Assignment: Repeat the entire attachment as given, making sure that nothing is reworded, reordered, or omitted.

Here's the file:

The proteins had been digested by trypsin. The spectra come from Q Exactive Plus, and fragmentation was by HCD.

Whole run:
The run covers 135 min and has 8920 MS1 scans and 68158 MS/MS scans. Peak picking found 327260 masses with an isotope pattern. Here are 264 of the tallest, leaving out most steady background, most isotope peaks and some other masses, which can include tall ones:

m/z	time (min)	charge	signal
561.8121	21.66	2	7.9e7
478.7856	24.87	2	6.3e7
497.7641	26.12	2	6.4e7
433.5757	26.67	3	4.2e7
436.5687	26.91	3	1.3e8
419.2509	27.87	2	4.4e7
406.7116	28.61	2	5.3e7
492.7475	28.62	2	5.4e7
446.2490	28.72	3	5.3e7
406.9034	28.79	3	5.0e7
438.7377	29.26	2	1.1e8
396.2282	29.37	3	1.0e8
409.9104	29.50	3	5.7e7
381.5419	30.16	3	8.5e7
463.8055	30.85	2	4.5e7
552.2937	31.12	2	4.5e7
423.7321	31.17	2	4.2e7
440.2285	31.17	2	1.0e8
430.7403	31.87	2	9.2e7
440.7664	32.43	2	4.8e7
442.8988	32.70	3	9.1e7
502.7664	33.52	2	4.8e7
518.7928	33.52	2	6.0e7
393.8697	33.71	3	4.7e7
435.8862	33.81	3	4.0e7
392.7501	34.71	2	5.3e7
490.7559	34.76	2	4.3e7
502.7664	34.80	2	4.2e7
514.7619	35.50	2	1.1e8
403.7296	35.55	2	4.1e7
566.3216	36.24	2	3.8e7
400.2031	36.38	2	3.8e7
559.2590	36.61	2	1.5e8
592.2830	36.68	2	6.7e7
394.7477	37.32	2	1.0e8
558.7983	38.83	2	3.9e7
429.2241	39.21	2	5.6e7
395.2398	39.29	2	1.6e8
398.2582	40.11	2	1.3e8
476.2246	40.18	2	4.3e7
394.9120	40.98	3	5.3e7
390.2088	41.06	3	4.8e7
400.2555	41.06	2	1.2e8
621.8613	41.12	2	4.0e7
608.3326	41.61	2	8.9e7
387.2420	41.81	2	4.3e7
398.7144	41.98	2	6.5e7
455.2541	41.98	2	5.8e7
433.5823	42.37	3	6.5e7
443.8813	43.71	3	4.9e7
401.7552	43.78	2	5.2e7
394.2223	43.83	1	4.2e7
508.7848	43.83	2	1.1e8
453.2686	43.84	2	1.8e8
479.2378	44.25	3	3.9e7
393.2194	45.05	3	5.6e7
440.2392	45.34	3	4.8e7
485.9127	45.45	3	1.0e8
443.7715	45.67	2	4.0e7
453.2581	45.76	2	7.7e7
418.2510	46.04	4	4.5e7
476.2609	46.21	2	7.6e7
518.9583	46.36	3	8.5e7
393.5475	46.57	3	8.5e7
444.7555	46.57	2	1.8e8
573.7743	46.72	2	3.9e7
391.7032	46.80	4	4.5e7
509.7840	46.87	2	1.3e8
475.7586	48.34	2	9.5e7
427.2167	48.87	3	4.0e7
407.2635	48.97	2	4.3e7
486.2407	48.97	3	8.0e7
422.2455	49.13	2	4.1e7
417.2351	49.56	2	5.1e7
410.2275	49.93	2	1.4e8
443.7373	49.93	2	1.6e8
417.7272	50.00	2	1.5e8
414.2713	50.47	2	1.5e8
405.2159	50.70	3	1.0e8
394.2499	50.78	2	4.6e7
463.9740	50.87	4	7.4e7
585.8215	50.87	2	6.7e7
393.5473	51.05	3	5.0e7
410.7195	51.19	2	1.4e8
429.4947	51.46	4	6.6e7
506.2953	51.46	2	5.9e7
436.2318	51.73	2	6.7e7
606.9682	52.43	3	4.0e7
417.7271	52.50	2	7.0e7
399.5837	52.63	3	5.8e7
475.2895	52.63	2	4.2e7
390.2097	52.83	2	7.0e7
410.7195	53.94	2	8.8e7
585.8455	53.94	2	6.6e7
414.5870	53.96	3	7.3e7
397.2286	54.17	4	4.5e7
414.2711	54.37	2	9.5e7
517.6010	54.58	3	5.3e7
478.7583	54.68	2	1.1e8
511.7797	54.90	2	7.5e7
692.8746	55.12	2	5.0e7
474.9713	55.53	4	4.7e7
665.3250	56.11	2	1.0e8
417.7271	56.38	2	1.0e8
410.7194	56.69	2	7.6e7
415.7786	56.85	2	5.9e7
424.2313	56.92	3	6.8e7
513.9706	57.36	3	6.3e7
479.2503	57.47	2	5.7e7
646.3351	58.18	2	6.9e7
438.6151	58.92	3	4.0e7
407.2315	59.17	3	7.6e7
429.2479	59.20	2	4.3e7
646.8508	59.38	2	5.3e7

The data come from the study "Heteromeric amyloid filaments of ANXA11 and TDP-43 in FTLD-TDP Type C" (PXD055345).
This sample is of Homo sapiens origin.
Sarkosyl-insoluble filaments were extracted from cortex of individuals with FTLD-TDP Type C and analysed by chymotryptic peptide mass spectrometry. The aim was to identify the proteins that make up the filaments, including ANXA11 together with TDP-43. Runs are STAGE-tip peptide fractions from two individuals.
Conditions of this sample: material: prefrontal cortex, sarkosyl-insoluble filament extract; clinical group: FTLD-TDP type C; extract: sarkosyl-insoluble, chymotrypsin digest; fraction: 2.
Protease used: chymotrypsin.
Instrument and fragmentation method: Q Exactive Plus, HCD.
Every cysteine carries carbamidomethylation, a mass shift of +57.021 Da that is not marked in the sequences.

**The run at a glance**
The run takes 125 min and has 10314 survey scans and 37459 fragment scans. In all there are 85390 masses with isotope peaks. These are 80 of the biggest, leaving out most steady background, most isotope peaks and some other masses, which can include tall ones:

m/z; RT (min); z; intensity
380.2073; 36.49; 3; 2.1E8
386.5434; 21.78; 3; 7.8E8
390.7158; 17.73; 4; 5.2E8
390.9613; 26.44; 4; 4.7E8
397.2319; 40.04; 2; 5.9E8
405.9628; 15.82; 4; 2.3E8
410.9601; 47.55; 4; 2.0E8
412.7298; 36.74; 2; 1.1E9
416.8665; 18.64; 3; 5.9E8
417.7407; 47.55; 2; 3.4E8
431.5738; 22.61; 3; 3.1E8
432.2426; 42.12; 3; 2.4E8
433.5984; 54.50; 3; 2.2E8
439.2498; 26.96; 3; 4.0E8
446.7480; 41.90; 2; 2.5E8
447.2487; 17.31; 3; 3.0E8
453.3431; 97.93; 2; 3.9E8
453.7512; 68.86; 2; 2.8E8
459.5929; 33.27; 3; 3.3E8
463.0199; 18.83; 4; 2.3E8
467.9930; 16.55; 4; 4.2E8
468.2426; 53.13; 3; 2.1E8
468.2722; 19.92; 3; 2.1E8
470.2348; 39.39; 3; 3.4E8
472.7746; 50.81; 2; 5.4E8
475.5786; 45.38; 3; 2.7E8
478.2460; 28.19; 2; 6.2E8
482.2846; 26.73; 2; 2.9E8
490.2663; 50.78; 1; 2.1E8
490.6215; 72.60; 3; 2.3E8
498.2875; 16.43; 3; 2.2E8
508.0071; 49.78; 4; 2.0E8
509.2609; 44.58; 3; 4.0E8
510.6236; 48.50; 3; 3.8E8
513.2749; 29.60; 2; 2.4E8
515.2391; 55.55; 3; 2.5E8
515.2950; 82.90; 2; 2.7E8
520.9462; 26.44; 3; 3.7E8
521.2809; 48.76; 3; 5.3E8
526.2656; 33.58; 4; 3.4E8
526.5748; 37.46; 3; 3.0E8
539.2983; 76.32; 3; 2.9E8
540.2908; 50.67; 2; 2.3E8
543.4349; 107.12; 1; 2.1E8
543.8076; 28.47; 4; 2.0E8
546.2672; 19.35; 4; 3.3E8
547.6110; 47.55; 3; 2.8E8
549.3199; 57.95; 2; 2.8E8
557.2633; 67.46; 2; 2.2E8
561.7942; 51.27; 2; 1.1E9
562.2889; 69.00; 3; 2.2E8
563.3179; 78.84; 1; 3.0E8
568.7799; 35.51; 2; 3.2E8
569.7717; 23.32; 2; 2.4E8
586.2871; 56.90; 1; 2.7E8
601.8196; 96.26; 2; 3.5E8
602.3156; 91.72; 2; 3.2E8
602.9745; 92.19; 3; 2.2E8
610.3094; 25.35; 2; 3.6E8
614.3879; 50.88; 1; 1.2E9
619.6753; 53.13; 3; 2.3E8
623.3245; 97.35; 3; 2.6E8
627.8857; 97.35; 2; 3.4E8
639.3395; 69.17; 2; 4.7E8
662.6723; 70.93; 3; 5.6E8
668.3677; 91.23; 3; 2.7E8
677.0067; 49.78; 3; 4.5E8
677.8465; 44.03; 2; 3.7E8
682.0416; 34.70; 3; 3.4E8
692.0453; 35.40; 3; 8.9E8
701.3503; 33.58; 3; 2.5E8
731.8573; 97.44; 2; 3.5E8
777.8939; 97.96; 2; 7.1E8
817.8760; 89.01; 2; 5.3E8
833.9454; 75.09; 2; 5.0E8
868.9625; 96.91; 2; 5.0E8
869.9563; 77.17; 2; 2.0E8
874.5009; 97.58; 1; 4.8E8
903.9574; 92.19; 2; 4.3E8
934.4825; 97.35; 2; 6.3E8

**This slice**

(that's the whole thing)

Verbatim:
The proteins had been digested by trypsin. The spectra come from Q Exactive Plus, and fragmentation was by HCD.

Whole run:
The run covers 135 min and has 8920 MS1 scans and 68158 MS/MS scans. Peak picking found 327260 masses with an isotope pattern. Here are 264 of the tallest, leaving out most steady background, most isotope peaks and some other masses, which can include tall ones:

m/z	time (min)	charge	signal
561.8121	21.66	2	7.9e7
478.7856	24.87	2	6.3e7
497.7641	26.12	2	6.4e7
433.5757	26.67	3	4.2e7
436.5687	26.91	3	1.3e8
419.2509	27.87	2	4.4e7
406.7116	28.61	2	5.3e7
492.7475	28.62	2	5.4e7
446.2490	28.72	3	5.3e7
406.9034	28.79	3	5.0e7
438.7377	29.26	2	1.1e8
396.2282	29.37	3	1.0e8
409.9104	29.50	3	5.7e7
381.5419	30.16	3	8.5e7
463.8055	30.85	2	4.5e7
552.2937	31.12	2	4.5e7
423.7321	31.17	2	4.2e7
440.2285	31.17	2	1.0e8
430.7403	31.87	2	9.2e7
440.7664	32.43	2	4.8e7
442.8988	32.70	3	9.1e7
502.7664	33.52	2	4.8e7
518.7928	33.52	2	6.0e7
393.8697	33.71	3	4.7e7
435.8862	33.81	3	4.0e7
392.7501	34.71	2	5.3e7
490.7559	34.76	2	4.3e7
502.7664	34.80	2	4.2e7
514.7619	35.50	2	1.1e8
403.7296	35.55	2	4.1e7
566.3216	36.24	2	3.8e7
400.2031	36.38	2	3.8e7
559.2590	36.61	2	1.5e8
592.2830	36.68	2	6.7e7
394.7477	37.32	2	1.0e8
558.7983	38.83	2	3.9e7
429.2241	39.21	2	5.6e7
395.2398	39.29	2	1.6e8
398.2582	40.11	2	1.3e8
476.2246	40.18	2	4.3e7
394.9120	40.98	3	5.3e7
390.2088	41.06	3	4.8e7
400.2555	41.06	2	1.2e8
621.8613	41.12	2	4.0e7
608.3326	41.61	2	8.9e7
387.2420	41.81	2	4.3e7
398.7144	41.98	2	6.5e7
455.2541	41.98	2	5.8e7
433.5823	42.37	3	6.5e7
443.8813	43.71	3	4.9e7
401.7552	43.78	2	5.2e7
394.2223	43.83	1	4.2e7
508.7848	43.83	2	1.1e8
453.2686	43.84	2	1.8e8
479.2378	44.25	3	3.9e7
393.2194	45.05	3	5.6e7
440.2392	45.34	3	4.8e7
485.9127	45.45	3	1.0e8
443.7715	45.67	2	4.0e7
453.2581	45.76	2	7.7e7
418.2510	46.04	4	4.5e7
476.2609	46.21	2	7.6e7
518.9583	46.36	3	8.5e7
393.5475	46.57	3	8.5e7
444.7555	46.57	2	1.8e8
573.7743	46.72	2	3.9e7
391.7032	46.80	4	4.5e7
509.7840	46.87	2	1.3e8
475.7586	48.34	2	9.5e7
427.2167	48.87	3	4.0e7
407.2635	48.97	2	4.3e7
486.2407	48.97	3	8.0e7
422.2455	49.13	2	4.1e7
417.2351	49.56	2	5.1e7
410.2275	49.93	2	1.4e8
443.7373	49.93	2	1.6e8
417.7272	50.00	2	1.5e8
414.2713	50.47	2	1.5e8
405.2159	50.70	3	1.0e8
394.2499	50.78	2	4.6e7
463.9740	50.87	4	7.4e7
585.8215	50.87	2	6.7e7
393.5473	51.05	3	5.0e7
410.7195	51.19	2	1.4e8
429.4947	51.46	4	6.6e7
506.2953	51.46	2	5.9e7
436.2318	51.73	2	6.7e7
606.9682	52.43	3	4.0e7
417.7271	52.50	2	7.0e7
399.5837	52.63	3	5.8e7
475.2895	52.63	2	4.2e7
390.2097	52.83	2	7.0e7
410.7195	53.94	2	8.8e7
585.8455	53.94	2	6.6e7
414.5870	53.96	3	7.3e7
397.2286	54.17	4	4.5e7
414.2711	54.37	2	9.5e7
517.6010	54.58	3	5.3e7
478.7583	54.68	2	1.1e8
511.7797	54.90	2	7.5e7
692.8746	55.12	2	5.0e7
474.9713	55.53	4	4.7e7
665.3250	56.11	2	1.0e8
417.7271	56.38	2	1.0e8
410.7194	56.69	2	7.6e7
415.7786	56.85	2	5.9e7
424.2313	56.92	3	6.8e7
513.9706	57.36	3	6.3e7
479.2503	57.47	2	5.7e7
646.3351	58.18	2	6.9e7
438.6151	58.92	3	4.0e7
407.2315	59.17	3	7.6e7
429.2479	59.20	2	4.3e7
646.8508	59.38	2	5.3e7

The data come from the study "Heteromeric amyloid filaments of ANXA11 and TDP-43 in FTLD-TDP Type C" (PXD055345).
This sample is of Homo sapiens origin.
Sarkosyl-insoluble filaments were extracted from cortex of individuals with FTLD-TDP Type C and analysed by chymotryptic peptide mass spectrometry. The aim was to identify the proteins that make up the filaments, including ANXA11 together with TDP-43. Runs are STAGE-tip peptide fractions from two individuals.
Conditions of this sample: material: prefrontal cortex, sarkosyl-insoluble filament extract; clinical group: FTLD-TDP type C; extract: sarkosyl-insoluble, chymotrypsin digest; fraction: 2.
Protease used: chymotrypsin.
Instrument and fragmentation method: Q Exactive Plus, HCD.
Every cysteine carries carbamidomethylation, a mass shift of +57.021 Da that is not marked in the sequences.

**The run at a glance**
The run takes 125 min and has 10314 survey scans and 37459 fragment scans. In all there are 85390 masses with isotope peaks. These are 80 of the biggest, leaving out most steady background, most isotope peaks and some other masses, which can include tall ones:

m/z; RT (min); z; intensity
380.2073; 36.49; 3; 2.1E8
386.5434; 21.78; 3; 7.8E8
390.7158; 17.73; 4; 5.2E8
390.9613; 26.44; 4; 4.7E8
397.2319; 40.04; 2; 5.9E8
405.9628; 15.82; 4; 2.3E8
410.9601; 47.55; 4; 2.0E8
412.7298; 36.74; 2; 1.1E9
416.8665; 18.64; 3; 5.9E8
417.7407; 47.55; 2; 3.4E8
431.5738; 22.61; 3; 3.1E8
432.2426; 42.12; 3; 2.4E8
433.5984; 54.50; 3; 2.2E8
439.2498; 26.96; 3; 4.0E8
446.7480; 41.90; 2; 2.5E8
447.2487; 17.31; 3; 3.0E8
453.3431; 97.93; 2; 3.9E8
453.7512; 68.86; 2; 2.8E8
459.5929; 33.27; 3; 3.3E8
463.0199; 18.83; 4; 2.3E8
467.9930; 16.55; 4; 4.2E8
468.2426; 53.13; 3; 2.1E8
468.2722; 19.92; 3; 2.1E8
470.2348; 39.39; 3; 3.4E8
472.7746; 50.81; 2; 5.4E8
475.5786; 45.38; 3; 2.7E8
478.2460; 28.19; 2; 6.2E8
482.2846; 26.73; 2; 2.9E8
490.2663; 50.78; 1; 2.1E8
490.6215; 72.60; 3; 2.3E8
498.2875; 16.43; 3; 2.2E8
508.0071; 49.78; 4; 2.0E8
509.2609; 44.58; 3; 4.0E8
510.6236; 48.50; 3; 3.8E8
513.2749; 29.60; 2; 2.4E8
515.2391; 55.55; 3; 2.5E8
515.2950; 82.90; 2; 2.7E8
520.9462; 26.44; 3; 3.7E8
521.2809; 48.76; 3; 5.3E8
526.2656; 33.58; 4; 3.4E8
526.5748; 37.46; 3; 3.0E8
539.2983; 76.32; 3; 2.9E8
540.2908; 50.67; 2; 2.3E8
543.4349; 107.12; 1; 2.1E8
543.8076; 28.47; 4; 2.0E8
546.2672; 19.35; 4; 3.3E8
547.6110; 47.55; 3; 2.8E8
549.3199; 57.95; 2; 2.8E8
557.2633; 67.46; 2; 2.2E8
561.7942; 51.27; 2; 1.1E9
562.2889; 69.00; 3; 2.2E8
563.3179; 78.84; 1; 3.0E8
568.7799; 35.51; 2; 3.2E8
569.7717; 23.32; 2; 2.4E8
586.2871; 56.90; 1; 2.7E8
601.8196; 96.26; 2; 3.5E8
602.3156; 91.72; 2; 3.2E8
602.9745; 92.19; 3; 2.2E8
610.3094; 25.35; 2; 3.6E8
614.3879; 50.88; 1; 1.2E9
619.6753; 53.13; 3; 2.3E8
623.3245; 97.35; 3; 2.6E8
627.8857; 97.35; 2; 3.4E8
639.3395; 69.17; 2; 4.7E8
662.6723; 70.93; 3; 5.6E8
668.3677; 91.23; 3; 2.7E8
677.0067; 49.78; 3; 4.5E8
677.8465; 44.03; 2; 3.7E8
682.0416; 34.70; 3; 3.4E8
692.0453; 35.40; 3; 8.9E8
701.3503; 33.58; 3; 2.5E8
731.8573; 97.44; 2; 3.5E8
777.8939; 97.96; 2; 7.1E8
817.8760; 89.01; 2; 5.3E8
833.9454; 75.09; 2; 5.0E8
868.9625; 96.91; 2; 5.0E8
869.9563; 77.17; 2; 2.0E8
874.5009; 97.58; 1; 4.8E8
903.9574; 92.19; 2; 4.3E8
934.4825; 97.35; 2; 6.3E8

**This slice**